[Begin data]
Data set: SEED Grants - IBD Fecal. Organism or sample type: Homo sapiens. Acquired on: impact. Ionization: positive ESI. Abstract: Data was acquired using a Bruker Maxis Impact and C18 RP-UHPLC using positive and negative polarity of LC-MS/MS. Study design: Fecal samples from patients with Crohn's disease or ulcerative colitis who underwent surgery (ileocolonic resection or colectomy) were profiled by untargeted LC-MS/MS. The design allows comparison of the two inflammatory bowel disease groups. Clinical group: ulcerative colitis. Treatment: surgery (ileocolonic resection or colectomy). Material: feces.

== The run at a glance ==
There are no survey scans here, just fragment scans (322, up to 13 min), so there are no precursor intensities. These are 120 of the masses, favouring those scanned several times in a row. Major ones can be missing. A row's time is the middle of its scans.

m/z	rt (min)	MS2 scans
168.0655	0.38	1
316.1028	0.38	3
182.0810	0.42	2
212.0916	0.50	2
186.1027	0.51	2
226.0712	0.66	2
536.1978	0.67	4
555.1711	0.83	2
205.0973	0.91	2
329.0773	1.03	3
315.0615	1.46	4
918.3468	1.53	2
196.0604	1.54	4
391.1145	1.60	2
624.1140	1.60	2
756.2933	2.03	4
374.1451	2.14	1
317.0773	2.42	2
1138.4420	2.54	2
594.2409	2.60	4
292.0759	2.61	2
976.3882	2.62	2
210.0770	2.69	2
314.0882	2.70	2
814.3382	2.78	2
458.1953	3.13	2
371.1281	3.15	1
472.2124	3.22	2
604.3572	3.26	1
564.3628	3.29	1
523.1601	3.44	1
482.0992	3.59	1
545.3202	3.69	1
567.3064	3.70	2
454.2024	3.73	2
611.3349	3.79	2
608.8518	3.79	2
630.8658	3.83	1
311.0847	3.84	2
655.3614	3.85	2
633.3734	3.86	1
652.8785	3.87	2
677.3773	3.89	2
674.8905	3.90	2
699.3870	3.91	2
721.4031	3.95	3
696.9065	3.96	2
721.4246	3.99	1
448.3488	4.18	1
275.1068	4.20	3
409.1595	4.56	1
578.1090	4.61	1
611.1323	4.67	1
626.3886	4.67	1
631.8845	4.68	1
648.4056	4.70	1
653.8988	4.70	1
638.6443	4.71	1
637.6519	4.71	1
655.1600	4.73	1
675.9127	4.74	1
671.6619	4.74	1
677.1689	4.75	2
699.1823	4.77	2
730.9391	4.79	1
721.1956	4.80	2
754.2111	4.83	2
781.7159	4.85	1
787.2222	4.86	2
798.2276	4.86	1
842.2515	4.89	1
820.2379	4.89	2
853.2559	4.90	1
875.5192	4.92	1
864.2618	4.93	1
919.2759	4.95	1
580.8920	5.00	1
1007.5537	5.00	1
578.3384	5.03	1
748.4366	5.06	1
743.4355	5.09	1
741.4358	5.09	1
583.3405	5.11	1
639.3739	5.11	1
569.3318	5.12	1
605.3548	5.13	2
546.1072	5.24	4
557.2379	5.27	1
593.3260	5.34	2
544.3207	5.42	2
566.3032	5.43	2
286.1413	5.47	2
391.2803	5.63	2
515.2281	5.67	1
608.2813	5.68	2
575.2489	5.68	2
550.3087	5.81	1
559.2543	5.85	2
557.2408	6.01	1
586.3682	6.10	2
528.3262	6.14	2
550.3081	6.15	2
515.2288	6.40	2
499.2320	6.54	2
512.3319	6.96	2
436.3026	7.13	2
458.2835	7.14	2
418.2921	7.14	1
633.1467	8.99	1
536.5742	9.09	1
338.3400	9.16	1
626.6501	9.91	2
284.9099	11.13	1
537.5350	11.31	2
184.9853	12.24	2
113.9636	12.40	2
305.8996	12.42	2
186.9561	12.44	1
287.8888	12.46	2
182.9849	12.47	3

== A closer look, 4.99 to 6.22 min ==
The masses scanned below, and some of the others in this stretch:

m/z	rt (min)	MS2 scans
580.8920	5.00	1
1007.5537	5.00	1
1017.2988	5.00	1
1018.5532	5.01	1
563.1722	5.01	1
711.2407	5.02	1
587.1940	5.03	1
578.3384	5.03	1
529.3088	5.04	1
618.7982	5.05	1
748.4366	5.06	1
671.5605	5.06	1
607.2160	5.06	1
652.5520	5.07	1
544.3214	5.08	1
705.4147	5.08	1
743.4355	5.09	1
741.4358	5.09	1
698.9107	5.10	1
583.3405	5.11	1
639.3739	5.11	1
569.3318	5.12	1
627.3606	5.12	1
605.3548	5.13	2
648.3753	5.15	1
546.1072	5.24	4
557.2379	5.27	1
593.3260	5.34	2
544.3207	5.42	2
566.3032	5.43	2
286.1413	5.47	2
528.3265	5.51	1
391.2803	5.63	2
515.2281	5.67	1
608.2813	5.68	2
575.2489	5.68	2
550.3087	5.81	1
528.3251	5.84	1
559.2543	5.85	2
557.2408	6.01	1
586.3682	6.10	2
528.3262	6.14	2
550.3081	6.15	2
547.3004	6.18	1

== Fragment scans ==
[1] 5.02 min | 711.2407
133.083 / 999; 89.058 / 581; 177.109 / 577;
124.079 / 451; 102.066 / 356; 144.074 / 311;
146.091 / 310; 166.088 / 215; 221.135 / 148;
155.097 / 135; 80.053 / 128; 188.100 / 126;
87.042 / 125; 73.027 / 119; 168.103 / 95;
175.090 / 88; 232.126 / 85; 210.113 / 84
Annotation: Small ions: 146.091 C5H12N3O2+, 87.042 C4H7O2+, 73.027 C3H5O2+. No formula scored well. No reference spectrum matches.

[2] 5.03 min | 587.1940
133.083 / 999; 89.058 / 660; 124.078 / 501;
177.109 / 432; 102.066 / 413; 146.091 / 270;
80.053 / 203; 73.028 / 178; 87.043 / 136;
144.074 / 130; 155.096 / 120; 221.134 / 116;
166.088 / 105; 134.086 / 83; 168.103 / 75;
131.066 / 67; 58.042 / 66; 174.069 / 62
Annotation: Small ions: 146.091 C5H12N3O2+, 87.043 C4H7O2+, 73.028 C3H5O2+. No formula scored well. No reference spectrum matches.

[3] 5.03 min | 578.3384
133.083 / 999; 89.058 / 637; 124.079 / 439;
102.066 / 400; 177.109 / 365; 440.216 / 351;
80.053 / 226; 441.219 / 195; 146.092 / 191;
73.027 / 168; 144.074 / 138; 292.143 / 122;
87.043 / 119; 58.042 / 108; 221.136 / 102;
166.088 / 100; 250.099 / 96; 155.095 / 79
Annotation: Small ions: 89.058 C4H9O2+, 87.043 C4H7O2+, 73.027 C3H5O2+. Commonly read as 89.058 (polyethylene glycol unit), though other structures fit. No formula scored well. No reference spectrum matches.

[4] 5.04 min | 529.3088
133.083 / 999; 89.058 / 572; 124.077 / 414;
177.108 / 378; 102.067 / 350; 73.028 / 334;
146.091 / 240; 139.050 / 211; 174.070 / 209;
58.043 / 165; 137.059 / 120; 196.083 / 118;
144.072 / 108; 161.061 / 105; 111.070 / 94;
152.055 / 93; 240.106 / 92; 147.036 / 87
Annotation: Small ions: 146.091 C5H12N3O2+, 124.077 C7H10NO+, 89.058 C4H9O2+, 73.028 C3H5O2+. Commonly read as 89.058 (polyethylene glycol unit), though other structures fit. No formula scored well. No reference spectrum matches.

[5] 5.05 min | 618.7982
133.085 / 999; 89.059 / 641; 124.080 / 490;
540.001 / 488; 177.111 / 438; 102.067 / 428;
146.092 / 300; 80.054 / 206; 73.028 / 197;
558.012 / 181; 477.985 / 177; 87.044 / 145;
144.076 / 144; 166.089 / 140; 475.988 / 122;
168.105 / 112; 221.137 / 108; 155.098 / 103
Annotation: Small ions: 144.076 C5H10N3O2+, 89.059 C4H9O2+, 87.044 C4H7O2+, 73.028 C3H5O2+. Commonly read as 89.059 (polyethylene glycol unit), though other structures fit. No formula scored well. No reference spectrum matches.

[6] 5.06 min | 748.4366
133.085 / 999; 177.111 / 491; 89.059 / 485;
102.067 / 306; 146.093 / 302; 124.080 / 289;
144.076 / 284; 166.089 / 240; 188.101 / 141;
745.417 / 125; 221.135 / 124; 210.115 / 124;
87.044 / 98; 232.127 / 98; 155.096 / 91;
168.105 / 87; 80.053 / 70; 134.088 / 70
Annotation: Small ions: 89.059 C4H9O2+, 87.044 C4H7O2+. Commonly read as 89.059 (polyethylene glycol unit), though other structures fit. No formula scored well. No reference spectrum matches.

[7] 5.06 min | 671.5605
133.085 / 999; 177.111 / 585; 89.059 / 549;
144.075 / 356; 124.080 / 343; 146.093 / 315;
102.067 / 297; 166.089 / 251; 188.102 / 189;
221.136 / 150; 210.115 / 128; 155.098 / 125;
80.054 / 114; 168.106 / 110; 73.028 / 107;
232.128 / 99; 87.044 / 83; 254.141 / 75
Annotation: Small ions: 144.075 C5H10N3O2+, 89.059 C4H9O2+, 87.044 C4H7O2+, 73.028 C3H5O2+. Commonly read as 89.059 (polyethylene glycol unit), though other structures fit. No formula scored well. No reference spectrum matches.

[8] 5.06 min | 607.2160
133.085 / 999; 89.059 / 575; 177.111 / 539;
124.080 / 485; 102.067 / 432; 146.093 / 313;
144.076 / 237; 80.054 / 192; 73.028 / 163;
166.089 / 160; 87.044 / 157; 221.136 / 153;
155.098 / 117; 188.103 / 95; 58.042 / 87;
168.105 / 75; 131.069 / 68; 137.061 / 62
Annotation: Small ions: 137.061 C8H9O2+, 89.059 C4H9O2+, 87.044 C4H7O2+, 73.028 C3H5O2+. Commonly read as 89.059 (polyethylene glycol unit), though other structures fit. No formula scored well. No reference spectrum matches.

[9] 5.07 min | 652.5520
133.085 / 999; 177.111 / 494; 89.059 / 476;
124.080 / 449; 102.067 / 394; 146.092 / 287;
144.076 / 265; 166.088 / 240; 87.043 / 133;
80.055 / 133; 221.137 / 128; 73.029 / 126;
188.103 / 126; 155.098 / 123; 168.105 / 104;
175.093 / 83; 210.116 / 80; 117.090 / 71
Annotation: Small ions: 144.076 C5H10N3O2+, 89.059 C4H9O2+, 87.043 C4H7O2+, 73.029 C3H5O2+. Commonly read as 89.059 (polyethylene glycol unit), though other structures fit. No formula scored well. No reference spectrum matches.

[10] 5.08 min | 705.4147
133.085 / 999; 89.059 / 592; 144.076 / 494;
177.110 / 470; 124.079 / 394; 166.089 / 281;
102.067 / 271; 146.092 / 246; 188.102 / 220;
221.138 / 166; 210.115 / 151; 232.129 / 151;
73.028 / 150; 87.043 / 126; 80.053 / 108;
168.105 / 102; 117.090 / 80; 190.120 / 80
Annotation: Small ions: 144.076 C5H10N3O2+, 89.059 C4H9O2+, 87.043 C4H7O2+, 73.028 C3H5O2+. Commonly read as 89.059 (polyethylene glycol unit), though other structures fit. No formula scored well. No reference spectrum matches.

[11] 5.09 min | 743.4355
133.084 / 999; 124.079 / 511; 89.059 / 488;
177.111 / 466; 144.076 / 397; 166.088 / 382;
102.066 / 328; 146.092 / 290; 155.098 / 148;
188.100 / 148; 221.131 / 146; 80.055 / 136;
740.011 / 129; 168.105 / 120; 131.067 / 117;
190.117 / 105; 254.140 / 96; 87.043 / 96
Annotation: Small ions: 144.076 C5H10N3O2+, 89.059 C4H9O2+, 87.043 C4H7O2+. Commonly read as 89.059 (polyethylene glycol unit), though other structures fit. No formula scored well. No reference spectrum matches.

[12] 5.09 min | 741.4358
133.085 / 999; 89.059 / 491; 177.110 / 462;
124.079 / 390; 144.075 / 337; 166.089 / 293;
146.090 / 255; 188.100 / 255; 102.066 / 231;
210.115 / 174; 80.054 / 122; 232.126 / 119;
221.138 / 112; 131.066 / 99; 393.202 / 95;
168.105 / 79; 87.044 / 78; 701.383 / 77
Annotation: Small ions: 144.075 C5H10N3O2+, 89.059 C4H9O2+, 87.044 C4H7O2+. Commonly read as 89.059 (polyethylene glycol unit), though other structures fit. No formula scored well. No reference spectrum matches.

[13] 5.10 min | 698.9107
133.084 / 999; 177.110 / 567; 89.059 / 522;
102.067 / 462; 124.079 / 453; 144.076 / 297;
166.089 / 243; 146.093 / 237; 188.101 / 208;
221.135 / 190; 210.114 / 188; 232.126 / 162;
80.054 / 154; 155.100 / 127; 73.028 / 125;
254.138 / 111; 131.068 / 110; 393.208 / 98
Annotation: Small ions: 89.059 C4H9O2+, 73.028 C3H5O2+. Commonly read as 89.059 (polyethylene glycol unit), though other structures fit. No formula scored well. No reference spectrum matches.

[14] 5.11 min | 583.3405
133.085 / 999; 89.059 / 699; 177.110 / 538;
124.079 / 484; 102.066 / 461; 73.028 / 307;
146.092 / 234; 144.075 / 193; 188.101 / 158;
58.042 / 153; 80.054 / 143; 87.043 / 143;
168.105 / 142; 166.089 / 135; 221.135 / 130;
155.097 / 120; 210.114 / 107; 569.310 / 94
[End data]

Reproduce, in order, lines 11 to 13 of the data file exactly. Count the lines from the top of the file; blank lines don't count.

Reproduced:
536.1978	0.67	4
555.1711	0.83	2
205.0973	0.91	2